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Common Mistakes to Avoid When Applying for a Mortgage

When applying for a mortgage, even seemingly minor mistakes can derail the entire process. That’s why it is essential to avoid these common home loan errors.

First-time buyers, particularly those unfamiliar with the home buying process, often make these mistakes. By avoiding them, you can ensure your dream home purchase doesn’t turn into a nightmare.
1. Not comparing your options

Mortgages are an integral part of the home-buying process, providing many households with access to their dream homes. These loans may feature either fixed-rate or adjustable rate mortgages, with interest rates and terms determined by a borrower’s qualifications and credit history.

Though the loan process can be complex and time-consuming, there are steps you can take to make it less stressful. One of the most essential is avoiding common mortgage errors.

Comparing your options is a major mistake that could cost you money in the long run. Lenders want to know that you are serious about buying a home and can meet their financial requirements.

Boosting your credit score can be an effortless and free way to reduce the interest rate you pay on your mortgage. Doing so could potentially save you thousands of dollars over the life of the loan, making it well worth the effort. If you have any queries regarding the process, don’t hesitate to get in touch with a Vanderbilt Mortgage expert today! Whether applying for your first mortgage or looking to refinance, our knowledgeable team is ready to assist you.
2. Not paying attention to your creditworthiness

A high credit score will get you a better interest rate and reduce your monthly payments. Conversely, having low credit can result in getting higher than necessary rates or worse yet, being declined for mortgage approval. Therefore, it is essential to take care of your credit before applying for a mortgage – preferably long before. To do this effectively, verify the accuracy of all reports on file and repair any hidden errors or inconsistencies. A good credit score could save thousands of dollars over time while increasing the chances of getting into that dream home!
3. Not comparing your down payment options

One of the most crucial decisions in your home buying journey is how much money to put down on your new house. How much you choose will depend largely on your monthly housing budget and which loan program works best for you. While a large down payment may seem like a significant financial commitment at first glance, it will ultimately pay off with lower monthly payments and extra cash at closing.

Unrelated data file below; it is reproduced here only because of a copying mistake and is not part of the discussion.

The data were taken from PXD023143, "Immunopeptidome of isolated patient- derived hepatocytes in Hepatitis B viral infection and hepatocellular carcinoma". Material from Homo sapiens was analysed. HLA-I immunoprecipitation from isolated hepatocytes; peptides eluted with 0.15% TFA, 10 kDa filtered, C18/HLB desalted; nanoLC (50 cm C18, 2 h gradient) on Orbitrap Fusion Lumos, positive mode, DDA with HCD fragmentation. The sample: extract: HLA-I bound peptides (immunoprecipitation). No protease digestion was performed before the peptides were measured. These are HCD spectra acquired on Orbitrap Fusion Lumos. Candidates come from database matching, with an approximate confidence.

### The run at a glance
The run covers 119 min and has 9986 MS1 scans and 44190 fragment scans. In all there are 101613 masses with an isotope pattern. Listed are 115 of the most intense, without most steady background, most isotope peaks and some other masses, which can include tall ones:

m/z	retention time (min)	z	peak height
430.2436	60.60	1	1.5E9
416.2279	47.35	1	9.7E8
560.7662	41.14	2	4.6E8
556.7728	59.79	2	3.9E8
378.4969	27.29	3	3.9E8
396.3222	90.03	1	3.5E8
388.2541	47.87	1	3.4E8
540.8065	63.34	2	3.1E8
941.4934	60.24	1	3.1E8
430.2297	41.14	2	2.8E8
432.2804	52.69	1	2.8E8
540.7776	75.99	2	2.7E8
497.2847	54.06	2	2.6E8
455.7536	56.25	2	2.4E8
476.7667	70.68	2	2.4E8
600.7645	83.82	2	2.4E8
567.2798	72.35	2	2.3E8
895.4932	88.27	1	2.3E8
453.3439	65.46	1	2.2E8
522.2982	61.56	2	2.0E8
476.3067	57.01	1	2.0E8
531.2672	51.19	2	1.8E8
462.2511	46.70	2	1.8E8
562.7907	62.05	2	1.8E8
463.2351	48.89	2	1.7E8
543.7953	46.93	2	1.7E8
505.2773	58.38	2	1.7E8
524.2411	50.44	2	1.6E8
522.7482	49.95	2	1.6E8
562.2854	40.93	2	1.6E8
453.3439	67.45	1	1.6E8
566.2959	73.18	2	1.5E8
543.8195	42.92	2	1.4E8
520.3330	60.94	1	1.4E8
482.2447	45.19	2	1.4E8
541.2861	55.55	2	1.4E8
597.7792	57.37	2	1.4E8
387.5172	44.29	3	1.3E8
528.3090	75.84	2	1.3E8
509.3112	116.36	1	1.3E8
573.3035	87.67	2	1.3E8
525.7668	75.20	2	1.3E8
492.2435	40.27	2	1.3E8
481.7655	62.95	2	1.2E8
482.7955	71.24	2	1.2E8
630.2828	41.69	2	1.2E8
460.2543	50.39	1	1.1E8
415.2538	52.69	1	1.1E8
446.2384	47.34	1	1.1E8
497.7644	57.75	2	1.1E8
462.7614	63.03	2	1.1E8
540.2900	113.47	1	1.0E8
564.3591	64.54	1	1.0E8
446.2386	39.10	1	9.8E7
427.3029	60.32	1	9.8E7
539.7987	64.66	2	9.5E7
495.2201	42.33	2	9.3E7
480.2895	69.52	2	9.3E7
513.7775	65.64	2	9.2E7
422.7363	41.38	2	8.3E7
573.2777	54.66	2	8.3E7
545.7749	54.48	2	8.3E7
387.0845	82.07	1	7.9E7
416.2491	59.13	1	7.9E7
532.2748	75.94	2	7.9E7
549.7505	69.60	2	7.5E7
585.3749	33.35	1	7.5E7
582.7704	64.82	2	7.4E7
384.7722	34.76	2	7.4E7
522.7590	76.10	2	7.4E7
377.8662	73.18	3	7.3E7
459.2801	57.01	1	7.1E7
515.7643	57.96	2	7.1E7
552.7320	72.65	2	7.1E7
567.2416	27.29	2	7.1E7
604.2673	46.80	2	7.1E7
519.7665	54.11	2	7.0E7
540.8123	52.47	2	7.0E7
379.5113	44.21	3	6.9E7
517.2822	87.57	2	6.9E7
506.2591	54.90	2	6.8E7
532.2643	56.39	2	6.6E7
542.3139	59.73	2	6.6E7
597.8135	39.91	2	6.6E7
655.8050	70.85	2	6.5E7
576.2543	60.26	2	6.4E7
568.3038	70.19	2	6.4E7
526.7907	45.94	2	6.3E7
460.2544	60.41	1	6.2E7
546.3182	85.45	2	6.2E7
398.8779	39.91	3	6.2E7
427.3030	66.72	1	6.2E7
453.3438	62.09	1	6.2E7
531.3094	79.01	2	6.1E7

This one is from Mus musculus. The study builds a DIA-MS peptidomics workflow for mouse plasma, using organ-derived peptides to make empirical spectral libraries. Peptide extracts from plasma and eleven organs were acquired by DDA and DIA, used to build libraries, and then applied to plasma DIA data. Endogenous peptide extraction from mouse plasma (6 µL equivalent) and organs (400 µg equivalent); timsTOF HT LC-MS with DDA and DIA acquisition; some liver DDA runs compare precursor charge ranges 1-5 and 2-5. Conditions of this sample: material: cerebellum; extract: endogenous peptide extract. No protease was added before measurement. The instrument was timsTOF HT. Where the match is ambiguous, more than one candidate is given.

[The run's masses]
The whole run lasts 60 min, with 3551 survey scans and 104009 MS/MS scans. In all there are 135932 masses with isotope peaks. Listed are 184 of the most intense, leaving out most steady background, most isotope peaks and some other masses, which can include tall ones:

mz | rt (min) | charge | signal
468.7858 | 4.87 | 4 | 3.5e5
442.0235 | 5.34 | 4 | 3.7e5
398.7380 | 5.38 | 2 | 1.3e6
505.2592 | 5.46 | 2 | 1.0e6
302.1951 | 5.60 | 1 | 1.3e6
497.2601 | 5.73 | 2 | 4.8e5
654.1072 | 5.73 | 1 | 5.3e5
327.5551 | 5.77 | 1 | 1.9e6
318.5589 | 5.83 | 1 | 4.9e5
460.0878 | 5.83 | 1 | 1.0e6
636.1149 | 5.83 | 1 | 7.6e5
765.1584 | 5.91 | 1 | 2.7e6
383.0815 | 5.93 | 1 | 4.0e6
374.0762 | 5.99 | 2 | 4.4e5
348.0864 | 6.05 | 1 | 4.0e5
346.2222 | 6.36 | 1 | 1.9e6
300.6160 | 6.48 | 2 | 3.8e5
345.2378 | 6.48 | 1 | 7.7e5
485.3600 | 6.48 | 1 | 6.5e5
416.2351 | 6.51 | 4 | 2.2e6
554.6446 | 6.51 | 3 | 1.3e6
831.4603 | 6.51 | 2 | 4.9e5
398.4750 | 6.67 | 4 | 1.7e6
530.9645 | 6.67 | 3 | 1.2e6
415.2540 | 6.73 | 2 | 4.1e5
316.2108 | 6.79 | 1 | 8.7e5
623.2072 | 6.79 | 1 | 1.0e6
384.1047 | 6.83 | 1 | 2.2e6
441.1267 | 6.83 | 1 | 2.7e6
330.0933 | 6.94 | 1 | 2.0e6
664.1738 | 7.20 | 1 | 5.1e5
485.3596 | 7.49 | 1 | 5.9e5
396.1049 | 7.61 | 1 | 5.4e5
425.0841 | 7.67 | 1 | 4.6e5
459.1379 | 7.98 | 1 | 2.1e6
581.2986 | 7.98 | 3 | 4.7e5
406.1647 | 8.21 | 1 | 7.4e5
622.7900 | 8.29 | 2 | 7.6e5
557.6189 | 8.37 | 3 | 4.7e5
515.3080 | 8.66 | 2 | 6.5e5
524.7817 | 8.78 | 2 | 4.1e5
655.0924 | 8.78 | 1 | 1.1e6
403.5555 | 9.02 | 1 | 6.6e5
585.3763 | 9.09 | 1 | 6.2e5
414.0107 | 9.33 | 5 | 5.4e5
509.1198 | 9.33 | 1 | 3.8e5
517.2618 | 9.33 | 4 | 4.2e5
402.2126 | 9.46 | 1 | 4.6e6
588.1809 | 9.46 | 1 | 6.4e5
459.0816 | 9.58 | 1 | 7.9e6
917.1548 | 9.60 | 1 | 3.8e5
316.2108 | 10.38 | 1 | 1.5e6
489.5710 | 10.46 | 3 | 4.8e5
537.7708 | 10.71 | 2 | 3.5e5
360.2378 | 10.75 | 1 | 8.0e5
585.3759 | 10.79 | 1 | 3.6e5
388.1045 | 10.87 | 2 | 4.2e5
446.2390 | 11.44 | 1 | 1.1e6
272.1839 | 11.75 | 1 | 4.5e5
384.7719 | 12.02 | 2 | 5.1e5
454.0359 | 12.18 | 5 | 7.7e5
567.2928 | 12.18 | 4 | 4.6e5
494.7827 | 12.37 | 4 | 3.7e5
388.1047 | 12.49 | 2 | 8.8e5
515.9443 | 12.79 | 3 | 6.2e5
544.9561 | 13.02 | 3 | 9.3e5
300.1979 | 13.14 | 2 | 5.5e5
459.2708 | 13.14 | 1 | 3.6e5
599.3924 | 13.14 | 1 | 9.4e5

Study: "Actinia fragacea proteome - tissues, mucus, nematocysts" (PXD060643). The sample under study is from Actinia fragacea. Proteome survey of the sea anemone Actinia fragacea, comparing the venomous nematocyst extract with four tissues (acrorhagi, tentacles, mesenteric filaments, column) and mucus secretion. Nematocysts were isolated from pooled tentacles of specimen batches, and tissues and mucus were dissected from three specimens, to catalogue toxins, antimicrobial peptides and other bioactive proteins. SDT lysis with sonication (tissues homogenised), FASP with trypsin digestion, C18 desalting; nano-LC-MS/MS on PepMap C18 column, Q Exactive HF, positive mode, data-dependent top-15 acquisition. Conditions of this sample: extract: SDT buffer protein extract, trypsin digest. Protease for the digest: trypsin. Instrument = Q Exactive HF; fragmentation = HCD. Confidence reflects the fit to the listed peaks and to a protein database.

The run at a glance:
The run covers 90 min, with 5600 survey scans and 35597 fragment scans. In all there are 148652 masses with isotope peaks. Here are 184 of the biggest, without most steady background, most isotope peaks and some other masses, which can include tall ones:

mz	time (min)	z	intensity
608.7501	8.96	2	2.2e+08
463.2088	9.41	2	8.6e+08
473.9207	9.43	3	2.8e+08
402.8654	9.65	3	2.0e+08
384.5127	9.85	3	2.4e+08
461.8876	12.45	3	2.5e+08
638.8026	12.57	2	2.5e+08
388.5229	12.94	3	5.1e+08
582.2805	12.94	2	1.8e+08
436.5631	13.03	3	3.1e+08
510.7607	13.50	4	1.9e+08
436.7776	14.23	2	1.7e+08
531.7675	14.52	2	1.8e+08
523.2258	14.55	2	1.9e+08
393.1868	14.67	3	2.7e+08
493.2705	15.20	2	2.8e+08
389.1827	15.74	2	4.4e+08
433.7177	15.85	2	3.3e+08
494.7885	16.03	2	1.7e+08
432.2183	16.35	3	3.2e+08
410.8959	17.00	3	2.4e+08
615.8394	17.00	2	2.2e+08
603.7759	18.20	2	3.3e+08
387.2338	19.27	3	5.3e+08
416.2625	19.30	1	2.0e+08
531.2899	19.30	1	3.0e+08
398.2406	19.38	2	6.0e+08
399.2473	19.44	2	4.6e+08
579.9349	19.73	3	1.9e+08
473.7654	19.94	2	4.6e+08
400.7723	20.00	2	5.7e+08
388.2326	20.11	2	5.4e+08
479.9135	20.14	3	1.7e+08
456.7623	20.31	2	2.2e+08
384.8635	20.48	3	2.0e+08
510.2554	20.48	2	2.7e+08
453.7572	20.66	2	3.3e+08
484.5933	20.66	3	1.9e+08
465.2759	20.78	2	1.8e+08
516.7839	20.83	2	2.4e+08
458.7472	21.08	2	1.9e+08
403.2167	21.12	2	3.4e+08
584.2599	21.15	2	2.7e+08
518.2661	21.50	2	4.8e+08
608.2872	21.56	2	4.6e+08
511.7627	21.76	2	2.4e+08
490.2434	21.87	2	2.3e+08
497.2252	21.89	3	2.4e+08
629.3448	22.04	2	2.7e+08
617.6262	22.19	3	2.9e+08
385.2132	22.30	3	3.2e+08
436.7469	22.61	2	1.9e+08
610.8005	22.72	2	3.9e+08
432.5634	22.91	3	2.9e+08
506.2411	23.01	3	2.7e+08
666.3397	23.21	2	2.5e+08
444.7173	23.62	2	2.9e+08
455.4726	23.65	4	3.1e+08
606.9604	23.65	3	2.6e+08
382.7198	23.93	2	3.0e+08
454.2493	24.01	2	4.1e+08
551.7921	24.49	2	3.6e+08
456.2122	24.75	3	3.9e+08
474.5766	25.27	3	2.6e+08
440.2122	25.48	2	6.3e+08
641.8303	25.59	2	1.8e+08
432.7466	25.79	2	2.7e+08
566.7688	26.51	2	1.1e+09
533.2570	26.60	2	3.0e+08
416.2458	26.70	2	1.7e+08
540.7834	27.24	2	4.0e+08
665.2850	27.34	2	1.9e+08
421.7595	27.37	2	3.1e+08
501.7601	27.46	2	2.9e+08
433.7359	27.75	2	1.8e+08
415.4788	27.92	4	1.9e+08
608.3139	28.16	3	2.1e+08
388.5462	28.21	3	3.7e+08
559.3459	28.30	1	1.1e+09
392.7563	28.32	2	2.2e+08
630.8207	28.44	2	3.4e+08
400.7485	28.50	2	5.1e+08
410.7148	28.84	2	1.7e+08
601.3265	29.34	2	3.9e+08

Finding out your down payment options with mortgage lenders is the best way to narrow your choices and move closer to securing your dream home sooner. There are numerous mortgage products available on the market, each boasting various features and benefits. So be sure to ask for those most tempting deals and don’t be afraid to compare plans with other prospective homebuyers. You might just end up enjoying all of your hard work sooner than anticipated! Good luck! And remember: the most important decision in life is always trusting your gut instinct.
4. Not comparing your closing costs

Closing costs can be a significant component of your mortgage. They’re separate from the down payment, and many borrowers don’t realize they can save money by shopping around for lower fees or bargaining with lenders to reduce certain charges.

Lenders must provide you with a loan estimate and closing disclosure, both of which provide an extensive breakdown of your closing costs. The cost estimate will include fees related to the loan itself as well as third-party services necessary during the mortgage process.

Closing fees may include home appraisal and title search fees, as well as a recording fee for property taxes. They also cover lender fees and any prepaid items such as insurance that must be paid out-of-pocket before closing your loan.

If you don’t pay attention to these costs, they can add up quickly and significantly increase your out-of-pocket expenses. The good news is that many of these fees are negotiable, meaning you could potentially ask the seller to help cover some or all of them.

No matter where you purchase your home, closing costs will vary by market. Your real estate agent can assist with this task and there may also be state or local programs offering grants for first-time homebuyers to cover closing expenses.

Comparing offers from different lenders allows you to identify which options they provide for rolling closing costs into your loan. This could be an ideal option if you cannot afford to pay them out-of-pocket, or if you want to ensure you get the most competitive interest rate possible.

In 2021, the average closing costs for a single-family home increased 12.3% over the prior year to $6,827 – an indication of rising home prices across America.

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